Making inferences is an essential, yet challenging reading comprehension strategy. Explicit instruction and think-alouds provide students with the support they need as they develop proficiency with this skill. The lessons highlighted below provide different approaches to teaching inferring. Most of the approaches can be adapted for use with other texts.
Inferring Lesson Plans (Grades K-5)
This web page includes six activities that help students learn to make inferences. Activities can be used with any text and in contexts outside reading class.
Let’s Talk About Stories: Shared Discussion with Amazing Grace (Grades K-2)
This lesson gives students opportunities to interact with a thought-provoking story, as they also develop comprehension and critical-thinking skills (including inferring). The same instructional strategy can be applied to other picture books. This lesson meets the following NCTE/IRA Standards: 3, 4, 7, 11, 12.
Exploring the Subtext Strategy: Thinking Beyond the Text (Grades 2-4)
In this lesson, students use the subtext strategy to take on the perspectives of various characters in Alexander and the Terrible, Horrible, No Good, Very Bad Day and think beyond the written text. This strategy helps students develop inferring skills. This lesson meets the following NCTE/IRA Standards: 3, 4, 11, 12.
Inferring How and Why Characters Change (Grades 3-5)
This lesson uses a think-aloud procedure to model how to infer character traits and recognize a character’s growth across a text. Students also consider the underlying reasons why the character changed, supporting their ideas and inferences with evidence from the text. This lesson meets the following NCTE/IRA Standards: 1, 3, 11, 12.
What’s Under the Slide? Making Inferences Using Microscopes (Grades 3-5)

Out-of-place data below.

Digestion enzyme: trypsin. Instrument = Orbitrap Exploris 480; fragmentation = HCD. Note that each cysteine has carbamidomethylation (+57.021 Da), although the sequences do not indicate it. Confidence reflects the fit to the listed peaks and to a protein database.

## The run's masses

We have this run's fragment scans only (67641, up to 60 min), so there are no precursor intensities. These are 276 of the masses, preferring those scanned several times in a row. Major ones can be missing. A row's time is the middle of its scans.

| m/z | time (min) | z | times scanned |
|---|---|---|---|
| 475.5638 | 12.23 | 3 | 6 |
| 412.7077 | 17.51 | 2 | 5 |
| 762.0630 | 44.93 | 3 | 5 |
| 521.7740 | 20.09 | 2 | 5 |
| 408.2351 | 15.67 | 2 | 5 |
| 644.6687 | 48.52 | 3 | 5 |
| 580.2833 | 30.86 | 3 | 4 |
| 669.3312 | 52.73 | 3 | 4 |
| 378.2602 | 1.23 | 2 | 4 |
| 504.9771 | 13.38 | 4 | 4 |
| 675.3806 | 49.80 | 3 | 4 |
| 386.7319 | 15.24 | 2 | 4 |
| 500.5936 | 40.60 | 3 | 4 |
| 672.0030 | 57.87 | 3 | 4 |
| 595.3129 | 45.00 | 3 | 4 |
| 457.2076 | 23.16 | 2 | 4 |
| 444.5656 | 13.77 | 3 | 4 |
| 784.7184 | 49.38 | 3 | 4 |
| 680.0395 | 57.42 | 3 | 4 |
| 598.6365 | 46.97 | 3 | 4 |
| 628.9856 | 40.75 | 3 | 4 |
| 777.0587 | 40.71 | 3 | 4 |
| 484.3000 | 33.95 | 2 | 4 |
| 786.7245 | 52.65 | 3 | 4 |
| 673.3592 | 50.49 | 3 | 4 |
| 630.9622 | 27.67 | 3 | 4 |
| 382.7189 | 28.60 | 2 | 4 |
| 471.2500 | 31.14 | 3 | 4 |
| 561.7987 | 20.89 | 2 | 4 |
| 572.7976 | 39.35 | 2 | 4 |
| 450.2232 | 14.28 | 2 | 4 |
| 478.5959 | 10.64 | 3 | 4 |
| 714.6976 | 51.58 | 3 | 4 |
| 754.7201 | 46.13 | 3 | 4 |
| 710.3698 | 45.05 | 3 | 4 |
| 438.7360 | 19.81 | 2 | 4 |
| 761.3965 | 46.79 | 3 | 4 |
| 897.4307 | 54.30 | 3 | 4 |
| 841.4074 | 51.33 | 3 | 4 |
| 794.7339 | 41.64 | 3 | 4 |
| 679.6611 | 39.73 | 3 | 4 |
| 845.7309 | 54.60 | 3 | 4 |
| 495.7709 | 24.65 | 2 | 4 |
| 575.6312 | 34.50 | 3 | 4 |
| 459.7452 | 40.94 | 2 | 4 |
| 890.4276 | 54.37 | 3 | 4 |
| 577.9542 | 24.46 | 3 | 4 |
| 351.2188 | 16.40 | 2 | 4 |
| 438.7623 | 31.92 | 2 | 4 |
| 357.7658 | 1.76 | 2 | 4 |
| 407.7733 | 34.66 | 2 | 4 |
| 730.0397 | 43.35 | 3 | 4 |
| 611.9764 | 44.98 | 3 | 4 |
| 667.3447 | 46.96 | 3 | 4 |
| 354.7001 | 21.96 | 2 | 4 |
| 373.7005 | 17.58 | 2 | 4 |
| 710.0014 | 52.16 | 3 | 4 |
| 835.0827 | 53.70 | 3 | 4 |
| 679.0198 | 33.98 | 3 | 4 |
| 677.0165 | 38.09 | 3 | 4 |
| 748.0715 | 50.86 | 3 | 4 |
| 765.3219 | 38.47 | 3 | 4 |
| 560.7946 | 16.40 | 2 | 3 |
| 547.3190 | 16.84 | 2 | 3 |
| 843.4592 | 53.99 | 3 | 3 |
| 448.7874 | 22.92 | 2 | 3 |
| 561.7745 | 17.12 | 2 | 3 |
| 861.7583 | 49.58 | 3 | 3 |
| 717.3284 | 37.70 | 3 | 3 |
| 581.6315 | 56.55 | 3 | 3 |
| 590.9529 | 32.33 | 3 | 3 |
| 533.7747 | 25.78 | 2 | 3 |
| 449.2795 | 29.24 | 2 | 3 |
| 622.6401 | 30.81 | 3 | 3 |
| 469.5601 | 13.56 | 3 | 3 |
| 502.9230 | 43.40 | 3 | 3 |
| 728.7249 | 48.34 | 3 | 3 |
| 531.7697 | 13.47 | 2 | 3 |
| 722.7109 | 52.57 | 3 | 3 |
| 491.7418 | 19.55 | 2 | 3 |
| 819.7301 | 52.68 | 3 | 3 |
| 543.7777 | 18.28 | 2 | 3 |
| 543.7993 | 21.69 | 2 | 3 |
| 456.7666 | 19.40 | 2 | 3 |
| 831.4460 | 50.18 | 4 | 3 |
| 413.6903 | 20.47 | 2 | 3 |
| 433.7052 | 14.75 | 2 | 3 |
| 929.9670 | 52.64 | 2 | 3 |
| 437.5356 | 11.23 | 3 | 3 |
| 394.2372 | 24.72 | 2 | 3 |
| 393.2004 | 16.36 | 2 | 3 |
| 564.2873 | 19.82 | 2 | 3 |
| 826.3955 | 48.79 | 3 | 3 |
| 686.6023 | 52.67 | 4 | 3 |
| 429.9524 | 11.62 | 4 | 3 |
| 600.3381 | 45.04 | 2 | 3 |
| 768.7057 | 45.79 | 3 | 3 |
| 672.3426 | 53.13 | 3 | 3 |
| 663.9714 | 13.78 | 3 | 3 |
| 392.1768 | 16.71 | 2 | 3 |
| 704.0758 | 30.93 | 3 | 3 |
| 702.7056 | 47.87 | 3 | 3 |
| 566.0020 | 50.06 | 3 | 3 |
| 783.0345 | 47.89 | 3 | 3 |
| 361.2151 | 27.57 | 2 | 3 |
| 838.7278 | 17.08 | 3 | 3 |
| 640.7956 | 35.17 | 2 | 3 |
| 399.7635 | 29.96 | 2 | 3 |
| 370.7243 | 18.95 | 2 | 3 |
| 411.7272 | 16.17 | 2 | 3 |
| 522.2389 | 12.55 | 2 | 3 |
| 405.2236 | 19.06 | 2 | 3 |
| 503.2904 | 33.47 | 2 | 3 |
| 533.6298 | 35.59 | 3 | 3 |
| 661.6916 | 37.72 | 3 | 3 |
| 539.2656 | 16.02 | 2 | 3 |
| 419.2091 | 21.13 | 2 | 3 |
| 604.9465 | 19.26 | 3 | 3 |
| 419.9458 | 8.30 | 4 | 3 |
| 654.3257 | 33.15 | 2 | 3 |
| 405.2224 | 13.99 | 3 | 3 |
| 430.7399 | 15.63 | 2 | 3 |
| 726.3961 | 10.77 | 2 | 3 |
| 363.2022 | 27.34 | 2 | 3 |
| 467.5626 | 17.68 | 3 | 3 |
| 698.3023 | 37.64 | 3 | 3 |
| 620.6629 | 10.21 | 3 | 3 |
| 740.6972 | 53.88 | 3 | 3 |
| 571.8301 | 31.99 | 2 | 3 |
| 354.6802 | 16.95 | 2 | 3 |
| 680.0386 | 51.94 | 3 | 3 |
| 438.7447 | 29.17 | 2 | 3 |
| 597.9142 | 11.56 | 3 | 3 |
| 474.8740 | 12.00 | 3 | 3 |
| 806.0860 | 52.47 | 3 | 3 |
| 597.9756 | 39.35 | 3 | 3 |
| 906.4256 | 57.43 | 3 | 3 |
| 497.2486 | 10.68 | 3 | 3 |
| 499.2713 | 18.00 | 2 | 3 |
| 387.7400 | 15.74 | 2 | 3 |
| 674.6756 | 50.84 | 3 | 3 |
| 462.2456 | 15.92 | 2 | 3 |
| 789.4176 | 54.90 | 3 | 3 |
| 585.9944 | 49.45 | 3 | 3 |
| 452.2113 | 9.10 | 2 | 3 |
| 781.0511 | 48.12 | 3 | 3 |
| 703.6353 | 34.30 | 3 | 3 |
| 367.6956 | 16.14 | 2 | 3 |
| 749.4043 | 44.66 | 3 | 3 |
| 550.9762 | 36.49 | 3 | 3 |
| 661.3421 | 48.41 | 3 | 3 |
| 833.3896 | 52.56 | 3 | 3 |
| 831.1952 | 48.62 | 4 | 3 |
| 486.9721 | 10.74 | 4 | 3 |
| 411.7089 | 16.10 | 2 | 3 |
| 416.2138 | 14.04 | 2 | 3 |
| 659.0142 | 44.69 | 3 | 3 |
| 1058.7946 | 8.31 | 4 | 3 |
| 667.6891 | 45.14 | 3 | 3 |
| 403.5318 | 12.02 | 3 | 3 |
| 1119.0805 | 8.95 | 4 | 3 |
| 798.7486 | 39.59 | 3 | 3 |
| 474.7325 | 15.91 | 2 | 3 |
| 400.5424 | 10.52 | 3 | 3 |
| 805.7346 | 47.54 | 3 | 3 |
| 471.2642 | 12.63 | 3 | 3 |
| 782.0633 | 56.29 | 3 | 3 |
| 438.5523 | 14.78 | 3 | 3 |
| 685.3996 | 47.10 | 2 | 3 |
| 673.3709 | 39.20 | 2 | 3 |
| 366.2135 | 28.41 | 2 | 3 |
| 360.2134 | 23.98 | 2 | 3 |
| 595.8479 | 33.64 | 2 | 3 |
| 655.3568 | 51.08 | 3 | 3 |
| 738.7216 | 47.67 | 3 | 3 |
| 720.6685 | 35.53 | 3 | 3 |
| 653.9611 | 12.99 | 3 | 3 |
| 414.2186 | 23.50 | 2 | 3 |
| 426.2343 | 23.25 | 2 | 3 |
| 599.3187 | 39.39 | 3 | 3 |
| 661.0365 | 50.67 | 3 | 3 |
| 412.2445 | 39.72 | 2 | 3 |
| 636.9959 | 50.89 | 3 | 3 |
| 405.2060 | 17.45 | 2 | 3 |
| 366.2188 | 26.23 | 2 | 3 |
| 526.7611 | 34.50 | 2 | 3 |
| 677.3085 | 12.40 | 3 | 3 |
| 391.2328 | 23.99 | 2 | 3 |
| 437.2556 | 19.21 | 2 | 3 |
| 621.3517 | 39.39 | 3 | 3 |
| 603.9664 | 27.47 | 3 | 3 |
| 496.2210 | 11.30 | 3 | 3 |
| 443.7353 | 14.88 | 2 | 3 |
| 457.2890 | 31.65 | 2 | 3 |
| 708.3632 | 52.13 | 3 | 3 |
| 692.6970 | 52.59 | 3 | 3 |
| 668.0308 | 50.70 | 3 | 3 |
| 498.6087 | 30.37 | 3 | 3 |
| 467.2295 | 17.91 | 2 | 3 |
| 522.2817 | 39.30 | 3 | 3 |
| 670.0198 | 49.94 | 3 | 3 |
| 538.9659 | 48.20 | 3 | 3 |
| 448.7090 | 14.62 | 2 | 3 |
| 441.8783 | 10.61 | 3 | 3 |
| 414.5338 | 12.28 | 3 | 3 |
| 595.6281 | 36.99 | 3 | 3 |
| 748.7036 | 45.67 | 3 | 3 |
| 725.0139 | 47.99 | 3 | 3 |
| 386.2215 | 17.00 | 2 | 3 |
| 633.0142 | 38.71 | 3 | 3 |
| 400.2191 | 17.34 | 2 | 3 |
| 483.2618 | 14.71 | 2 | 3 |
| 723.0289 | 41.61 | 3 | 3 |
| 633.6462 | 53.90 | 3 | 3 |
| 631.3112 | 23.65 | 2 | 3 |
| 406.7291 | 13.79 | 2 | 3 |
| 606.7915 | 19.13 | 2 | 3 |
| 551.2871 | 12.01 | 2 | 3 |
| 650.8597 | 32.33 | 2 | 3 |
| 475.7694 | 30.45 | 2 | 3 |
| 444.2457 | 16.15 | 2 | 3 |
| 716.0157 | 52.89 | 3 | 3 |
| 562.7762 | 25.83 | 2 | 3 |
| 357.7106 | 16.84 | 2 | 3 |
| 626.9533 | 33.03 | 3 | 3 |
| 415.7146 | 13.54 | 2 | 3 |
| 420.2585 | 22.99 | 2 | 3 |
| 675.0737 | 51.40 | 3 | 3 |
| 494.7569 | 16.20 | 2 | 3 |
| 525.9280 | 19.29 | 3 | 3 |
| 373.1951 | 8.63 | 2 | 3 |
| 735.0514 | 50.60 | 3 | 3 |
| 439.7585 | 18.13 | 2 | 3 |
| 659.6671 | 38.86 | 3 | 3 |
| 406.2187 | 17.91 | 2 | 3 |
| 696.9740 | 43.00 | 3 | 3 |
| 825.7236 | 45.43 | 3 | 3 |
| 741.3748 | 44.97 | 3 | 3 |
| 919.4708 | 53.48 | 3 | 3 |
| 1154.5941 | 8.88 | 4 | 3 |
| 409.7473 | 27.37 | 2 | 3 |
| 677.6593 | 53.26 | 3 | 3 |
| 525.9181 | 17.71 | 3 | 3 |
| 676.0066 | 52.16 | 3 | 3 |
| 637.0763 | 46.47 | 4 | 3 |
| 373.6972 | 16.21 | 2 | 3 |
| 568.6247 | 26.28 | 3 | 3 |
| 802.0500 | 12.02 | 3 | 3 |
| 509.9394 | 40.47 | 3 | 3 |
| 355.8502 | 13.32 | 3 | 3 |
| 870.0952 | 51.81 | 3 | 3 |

This lesson uses science to engage students in the process of making inferences. First, students work through a series of activities about making inferences. Then they read a booklet of descriptions of a series of mystery objects that are placed under a microscope. Finally, they look through each microscope and use the formula schema + text clues = inference to make their own inferences about the identity of each mystery object. This lesson meets the following NCTE/IRA Standards: 3, 7.
This article was written by Jessica Fries-Gaither. Jessica is an education resource specialist at The Ohio State University and project director of Beyond Penguins and Polar Bears. She has taught in elementary and middle school settings. Email Jessica at email@example.com.
Copyright May 2011 – The Ohio State University. This material is based upon work supported by the National Science Foundation under Grant No. 1034922. Any opinions, findings, and conclusions or recommendations expressed in this material are those of the author(s) and do not necessarily reflect the views of the National Science Foundation. This work is licensed under an Attribution-ShareAlike 3.0 Unported Creative Commons license.